• Strapping up (criss-crossed) two fingers (third and fourth finger after thumb) on the opposite hand

You don’t believe me? well, I can’t confirm or deny any of these medical ‘facts’ because I walked across to the pharmacy, pointed at my eye and said ‘u menya yest problema’ (I have a problem) in my best Russian accent and walked away with some ointment.   This seemed to fix the problem in less than 48 hours.

However, the episode did inspire me to gather as much info as possible on Ukrainian medical advice, beliefs and fears. Trust me, there are many.  I will write them up as soon as I have all the info.

In the meantime, here’s a great article about drafts. Yes, those deadly breezes that Slavic people fear so much. It was posted by a guy called Christopher who’s living in Eastern Ukraine. You can read the original here.

Why do Ukrainians fear drafts?

Ukrainian drafts can kill you. Seriously

Last summer, in the August heat, I was on a bus with two other volunteers on our way to visit our friend in Novaazovsk. People were packed into this bus like sardines in a can, many standing shoulder-to-shoulder in the aisle way.

The three of us occupied most of the rear bench seat. The temperature outside was somewhere near 40 degrees, putting the temperature on the bus somewhere near an unbearable 43 degrees. The trip would take about five hours.

The minimal free-flowing air on the bus came from a ceiling vent positioned near the front. It felt like our only lifeline. Leaning toward the center of the bus, into the airstream of that vent, was all I could do to keep from inhaling what felt like everyone else’s exhalations.

An hour into the trip, the vent was shut, my lifeline closed. Hot, moist, stagnant air. I felt panicky, overwhelmed with a feeling similar to that of being trapped under a dense pillow. Slow suffocation.

I wasn’t sure during the bus ride, when the woman closed the overhead vent, why someone would choose to cut off the only fresh air supply to a bus full of sweaty, overheated people.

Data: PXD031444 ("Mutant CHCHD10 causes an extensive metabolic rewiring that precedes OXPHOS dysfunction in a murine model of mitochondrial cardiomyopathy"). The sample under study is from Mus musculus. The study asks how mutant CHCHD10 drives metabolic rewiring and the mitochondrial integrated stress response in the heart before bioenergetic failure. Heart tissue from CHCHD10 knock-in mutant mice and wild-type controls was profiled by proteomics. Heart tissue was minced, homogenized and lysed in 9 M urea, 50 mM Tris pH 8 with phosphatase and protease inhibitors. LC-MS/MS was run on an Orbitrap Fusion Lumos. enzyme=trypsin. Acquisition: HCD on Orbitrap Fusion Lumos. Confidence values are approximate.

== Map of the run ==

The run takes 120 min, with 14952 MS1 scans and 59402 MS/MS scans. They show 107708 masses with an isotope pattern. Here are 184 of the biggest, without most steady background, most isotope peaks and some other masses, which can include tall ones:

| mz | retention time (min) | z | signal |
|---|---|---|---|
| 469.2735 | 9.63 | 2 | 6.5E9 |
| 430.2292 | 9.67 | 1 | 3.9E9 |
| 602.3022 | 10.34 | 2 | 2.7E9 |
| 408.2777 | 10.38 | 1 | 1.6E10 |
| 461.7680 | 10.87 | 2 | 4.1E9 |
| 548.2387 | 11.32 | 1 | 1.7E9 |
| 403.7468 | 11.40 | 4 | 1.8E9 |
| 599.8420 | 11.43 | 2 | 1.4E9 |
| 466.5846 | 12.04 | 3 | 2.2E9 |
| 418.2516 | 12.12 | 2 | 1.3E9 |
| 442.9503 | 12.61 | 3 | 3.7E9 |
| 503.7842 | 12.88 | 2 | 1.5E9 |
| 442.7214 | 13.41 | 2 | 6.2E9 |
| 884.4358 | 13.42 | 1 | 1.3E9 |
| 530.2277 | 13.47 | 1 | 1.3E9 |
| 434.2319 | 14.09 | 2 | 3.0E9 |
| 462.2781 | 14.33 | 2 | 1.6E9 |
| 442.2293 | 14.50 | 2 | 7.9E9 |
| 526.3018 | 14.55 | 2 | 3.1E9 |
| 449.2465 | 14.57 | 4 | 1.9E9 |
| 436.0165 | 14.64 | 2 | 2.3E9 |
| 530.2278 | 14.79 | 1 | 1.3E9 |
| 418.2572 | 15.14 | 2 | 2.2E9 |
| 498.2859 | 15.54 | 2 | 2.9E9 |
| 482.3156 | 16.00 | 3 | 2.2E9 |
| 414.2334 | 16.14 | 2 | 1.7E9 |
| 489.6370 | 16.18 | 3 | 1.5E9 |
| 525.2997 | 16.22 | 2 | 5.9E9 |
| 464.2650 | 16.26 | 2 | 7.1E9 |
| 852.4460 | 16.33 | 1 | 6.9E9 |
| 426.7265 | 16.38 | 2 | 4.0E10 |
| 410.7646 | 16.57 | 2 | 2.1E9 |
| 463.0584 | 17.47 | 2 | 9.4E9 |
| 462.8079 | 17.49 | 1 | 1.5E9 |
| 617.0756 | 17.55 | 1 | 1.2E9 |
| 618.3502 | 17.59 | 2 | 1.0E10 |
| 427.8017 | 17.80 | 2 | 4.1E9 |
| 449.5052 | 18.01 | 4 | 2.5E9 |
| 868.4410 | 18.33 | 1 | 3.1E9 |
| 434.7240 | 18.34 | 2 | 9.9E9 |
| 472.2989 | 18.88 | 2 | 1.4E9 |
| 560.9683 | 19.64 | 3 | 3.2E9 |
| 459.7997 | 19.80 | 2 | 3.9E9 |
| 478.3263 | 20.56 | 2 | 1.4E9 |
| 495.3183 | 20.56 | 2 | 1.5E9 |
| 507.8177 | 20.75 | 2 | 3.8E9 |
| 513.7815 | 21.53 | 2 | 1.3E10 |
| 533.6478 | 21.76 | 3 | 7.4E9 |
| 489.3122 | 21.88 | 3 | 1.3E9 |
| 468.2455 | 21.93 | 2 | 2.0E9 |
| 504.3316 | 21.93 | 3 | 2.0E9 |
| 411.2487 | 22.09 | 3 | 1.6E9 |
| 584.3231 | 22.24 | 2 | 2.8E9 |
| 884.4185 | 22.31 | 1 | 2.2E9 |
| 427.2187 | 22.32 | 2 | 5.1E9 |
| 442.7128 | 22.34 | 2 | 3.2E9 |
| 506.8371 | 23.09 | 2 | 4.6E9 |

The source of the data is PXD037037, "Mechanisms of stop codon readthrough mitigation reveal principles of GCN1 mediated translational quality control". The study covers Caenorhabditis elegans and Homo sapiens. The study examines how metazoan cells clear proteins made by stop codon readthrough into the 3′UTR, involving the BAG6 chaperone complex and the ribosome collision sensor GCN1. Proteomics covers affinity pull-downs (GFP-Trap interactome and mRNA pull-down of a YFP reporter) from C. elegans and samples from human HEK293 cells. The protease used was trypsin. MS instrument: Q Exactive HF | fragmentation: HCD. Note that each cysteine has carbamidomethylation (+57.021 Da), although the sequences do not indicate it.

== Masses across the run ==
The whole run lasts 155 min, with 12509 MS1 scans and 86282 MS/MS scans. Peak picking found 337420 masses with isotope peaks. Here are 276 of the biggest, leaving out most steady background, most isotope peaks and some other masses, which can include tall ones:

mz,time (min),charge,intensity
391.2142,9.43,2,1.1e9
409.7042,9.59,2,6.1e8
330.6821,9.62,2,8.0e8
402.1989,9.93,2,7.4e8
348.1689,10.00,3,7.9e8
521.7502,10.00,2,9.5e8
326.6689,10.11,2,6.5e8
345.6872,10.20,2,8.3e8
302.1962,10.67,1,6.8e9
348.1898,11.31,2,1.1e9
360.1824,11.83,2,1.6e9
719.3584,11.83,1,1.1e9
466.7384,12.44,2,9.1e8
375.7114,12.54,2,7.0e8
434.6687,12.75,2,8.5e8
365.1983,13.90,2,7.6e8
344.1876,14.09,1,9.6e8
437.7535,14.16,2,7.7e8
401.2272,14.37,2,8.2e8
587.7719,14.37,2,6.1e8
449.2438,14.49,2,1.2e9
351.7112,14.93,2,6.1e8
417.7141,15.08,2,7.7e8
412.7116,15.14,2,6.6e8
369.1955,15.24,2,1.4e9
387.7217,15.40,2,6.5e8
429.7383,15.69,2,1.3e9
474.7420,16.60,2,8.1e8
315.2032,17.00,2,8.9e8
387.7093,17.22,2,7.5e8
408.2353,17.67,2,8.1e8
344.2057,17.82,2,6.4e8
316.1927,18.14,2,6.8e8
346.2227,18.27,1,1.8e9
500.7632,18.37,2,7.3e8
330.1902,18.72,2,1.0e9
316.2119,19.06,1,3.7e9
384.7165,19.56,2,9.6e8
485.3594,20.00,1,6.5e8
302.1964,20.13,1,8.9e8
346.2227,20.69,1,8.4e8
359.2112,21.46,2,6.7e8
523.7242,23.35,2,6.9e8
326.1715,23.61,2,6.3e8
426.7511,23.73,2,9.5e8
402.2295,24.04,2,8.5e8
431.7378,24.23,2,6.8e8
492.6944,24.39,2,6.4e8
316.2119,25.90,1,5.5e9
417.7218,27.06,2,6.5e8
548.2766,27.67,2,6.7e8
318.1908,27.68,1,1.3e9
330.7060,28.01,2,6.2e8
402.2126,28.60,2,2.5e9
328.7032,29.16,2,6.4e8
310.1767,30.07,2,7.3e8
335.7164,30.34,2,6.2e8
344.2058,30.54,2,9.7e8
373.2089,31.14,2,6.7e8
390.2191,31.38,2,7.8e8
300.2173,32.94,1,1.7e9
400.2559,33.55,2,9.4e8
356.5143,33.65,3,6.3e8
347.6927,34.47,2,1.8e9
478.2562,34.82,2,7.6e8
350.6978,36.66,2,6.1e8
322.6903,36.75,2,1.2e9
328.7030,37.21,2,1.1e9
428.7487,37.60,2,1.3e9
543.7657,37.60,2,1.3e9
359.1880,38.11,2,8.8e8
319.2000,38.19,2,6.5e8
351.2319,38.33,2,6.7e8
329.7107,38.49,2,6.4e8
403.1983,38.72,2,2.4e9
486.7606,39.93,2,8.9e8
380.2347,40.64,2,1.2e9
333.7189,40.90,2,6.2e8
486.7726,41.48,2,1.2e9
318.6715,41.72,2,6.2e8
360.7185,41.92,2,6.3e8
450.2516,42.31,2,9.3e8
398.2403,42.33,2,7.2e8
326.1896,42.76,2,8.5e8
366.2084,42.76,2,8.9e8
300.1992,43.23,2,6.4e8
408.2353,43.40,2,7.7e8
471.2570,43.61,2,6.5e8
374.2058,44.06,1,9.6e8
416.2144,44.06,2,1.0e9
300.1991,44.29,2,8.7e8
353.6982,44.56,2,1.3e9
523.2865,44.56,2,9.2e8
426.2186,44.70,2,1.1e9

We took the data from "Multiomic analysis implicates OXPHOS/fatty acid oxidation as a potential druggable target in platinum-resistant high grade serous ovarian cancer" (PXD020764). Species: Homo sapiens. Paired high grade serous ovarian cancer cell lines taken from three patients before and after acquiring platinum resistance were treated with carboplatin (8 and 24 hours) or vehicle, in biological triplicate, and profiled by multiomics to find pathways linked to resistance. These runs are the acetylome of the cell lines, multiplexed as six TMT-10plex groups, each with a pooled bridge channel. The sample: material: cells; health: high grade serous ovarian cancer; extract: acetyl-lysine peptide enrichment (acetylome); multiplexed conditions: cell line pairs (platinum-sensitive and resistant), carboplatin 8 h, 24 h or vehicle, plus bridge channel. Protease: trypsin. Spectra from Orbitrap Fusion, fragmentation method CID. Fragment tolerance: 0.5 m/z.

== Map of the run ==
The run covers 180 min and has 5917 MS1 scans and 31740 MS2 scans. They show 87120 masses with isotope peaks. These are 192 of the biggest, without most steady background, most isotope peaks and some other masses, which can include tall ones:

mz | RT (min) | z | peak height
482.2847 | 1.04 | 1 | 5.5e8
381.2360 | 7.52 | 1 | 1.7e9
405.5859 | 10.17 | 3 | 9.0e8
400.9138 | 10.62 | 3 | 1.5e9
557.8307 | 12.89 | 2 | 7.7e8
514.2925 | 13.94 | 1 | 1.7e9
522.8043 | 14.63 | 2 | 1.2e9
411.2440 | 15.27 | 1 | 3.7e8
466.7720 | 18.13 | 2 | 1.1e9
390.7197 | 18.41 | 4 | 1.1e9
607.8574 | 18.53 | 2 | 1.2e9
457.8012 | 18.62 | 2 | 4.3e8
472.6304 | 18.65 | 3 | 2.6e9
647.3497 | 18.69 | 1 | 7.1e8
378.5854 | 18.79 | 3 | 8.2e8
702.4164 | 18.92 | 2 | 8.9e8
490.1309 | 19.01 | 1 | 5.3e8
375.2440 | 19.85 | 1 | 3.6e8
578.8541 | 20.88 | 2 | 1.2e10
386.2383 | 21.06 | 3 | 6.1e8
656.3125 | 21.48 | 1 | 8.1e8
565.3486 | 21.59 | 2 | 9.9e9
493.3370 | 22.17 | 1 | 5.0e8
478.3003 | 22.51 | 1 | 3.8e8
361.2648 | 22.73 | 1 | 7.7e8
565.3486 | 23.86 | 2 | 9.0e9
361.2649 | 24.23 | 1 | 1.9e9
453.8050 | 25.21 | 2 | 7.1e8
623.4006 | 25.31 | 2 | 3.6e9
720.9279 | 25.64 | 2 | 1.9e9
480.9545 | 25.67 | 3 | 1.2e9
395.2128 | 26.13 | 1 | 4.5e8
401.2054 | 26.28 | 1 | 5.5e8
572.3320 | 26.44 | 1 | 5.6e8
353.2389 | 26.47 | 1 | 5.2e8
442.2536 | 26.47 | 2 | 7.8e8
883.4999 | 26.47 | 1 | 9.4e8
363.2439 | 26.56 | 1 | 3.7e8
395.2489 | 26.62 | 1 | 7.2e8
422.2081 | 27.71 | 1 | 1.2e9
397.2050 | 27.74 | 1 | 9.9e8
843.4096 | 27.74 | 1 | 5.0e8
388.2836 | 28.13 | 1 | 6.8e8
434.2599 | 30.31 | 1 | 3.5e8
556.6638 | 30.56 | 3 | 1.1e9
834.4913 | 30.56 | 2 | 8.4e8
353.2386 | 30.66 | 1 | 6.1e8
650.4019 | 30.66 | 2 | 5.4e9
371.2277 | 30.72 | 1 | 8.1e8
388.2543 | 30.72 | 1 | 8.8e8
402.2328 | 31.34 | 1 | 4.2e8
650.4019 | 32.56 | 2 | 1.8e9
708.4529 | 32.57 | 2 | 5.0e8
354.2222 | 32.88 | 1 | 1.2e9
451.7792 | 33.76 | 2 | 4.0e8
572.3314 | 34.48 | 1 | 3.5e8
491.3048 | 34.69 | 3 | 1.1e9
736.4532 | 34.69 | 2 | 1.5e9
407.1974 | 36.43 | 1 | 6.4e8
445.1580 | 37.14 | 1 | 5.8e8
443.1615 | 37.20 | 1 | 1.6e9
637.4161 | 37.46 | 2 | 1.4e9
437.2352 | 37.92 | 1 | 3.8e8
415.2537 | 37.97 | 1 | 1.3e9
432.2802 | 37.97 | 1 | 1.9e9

Later, I told the story to a Ukrainian friend of mine. What she said to me made very little sense to this American.

“A cross breeze can make you ill,” she said. “It’s called skvazniak.” It might be an old Ukrainian superstition, but a lot of people believe it can make you sick and lead to death.”

Death? I was shocked. Letting your hair blow in the wind while driving down the highway is what many Americans live for. I looked forward to doing that very thing each summer while cruising Oregon’s Highway 101, tracing the curves of the Pacific coastline, chasing the sun.

I guess that doesn’t cross over into this culture.


In the same vein as skvazniak is the idea that drinking cold water will make you ill.

In America, we prefer our drinks cold, often times with ice in them. Iced tea, iced lemonade and iced coffee are just a few examples.

In my time in Ukraine, I can recall seeing ice just once (the kind used in drinks, not the stuff that forms on the streets in winter, which there is plenty of) and it was when I was at the apartment of another American volunteer. Her parents had sent an ice cube tray to her as a gift.


To my surprise, as miserable as it was, I didn’t die on that bus. In fact, no one did – not from heatstroke, or skvazniak.

I’m not a doctor, so I can’t prove whether gusts of wind can cause illness, just like I can’t prove that when that woman closed the vent on the bus she saved my life. All I know is that I haven’t died from driving in my car with the windows down yet. Perhaps I just have a strong immune system.


Powered by WordPress & Theme by Anders Norén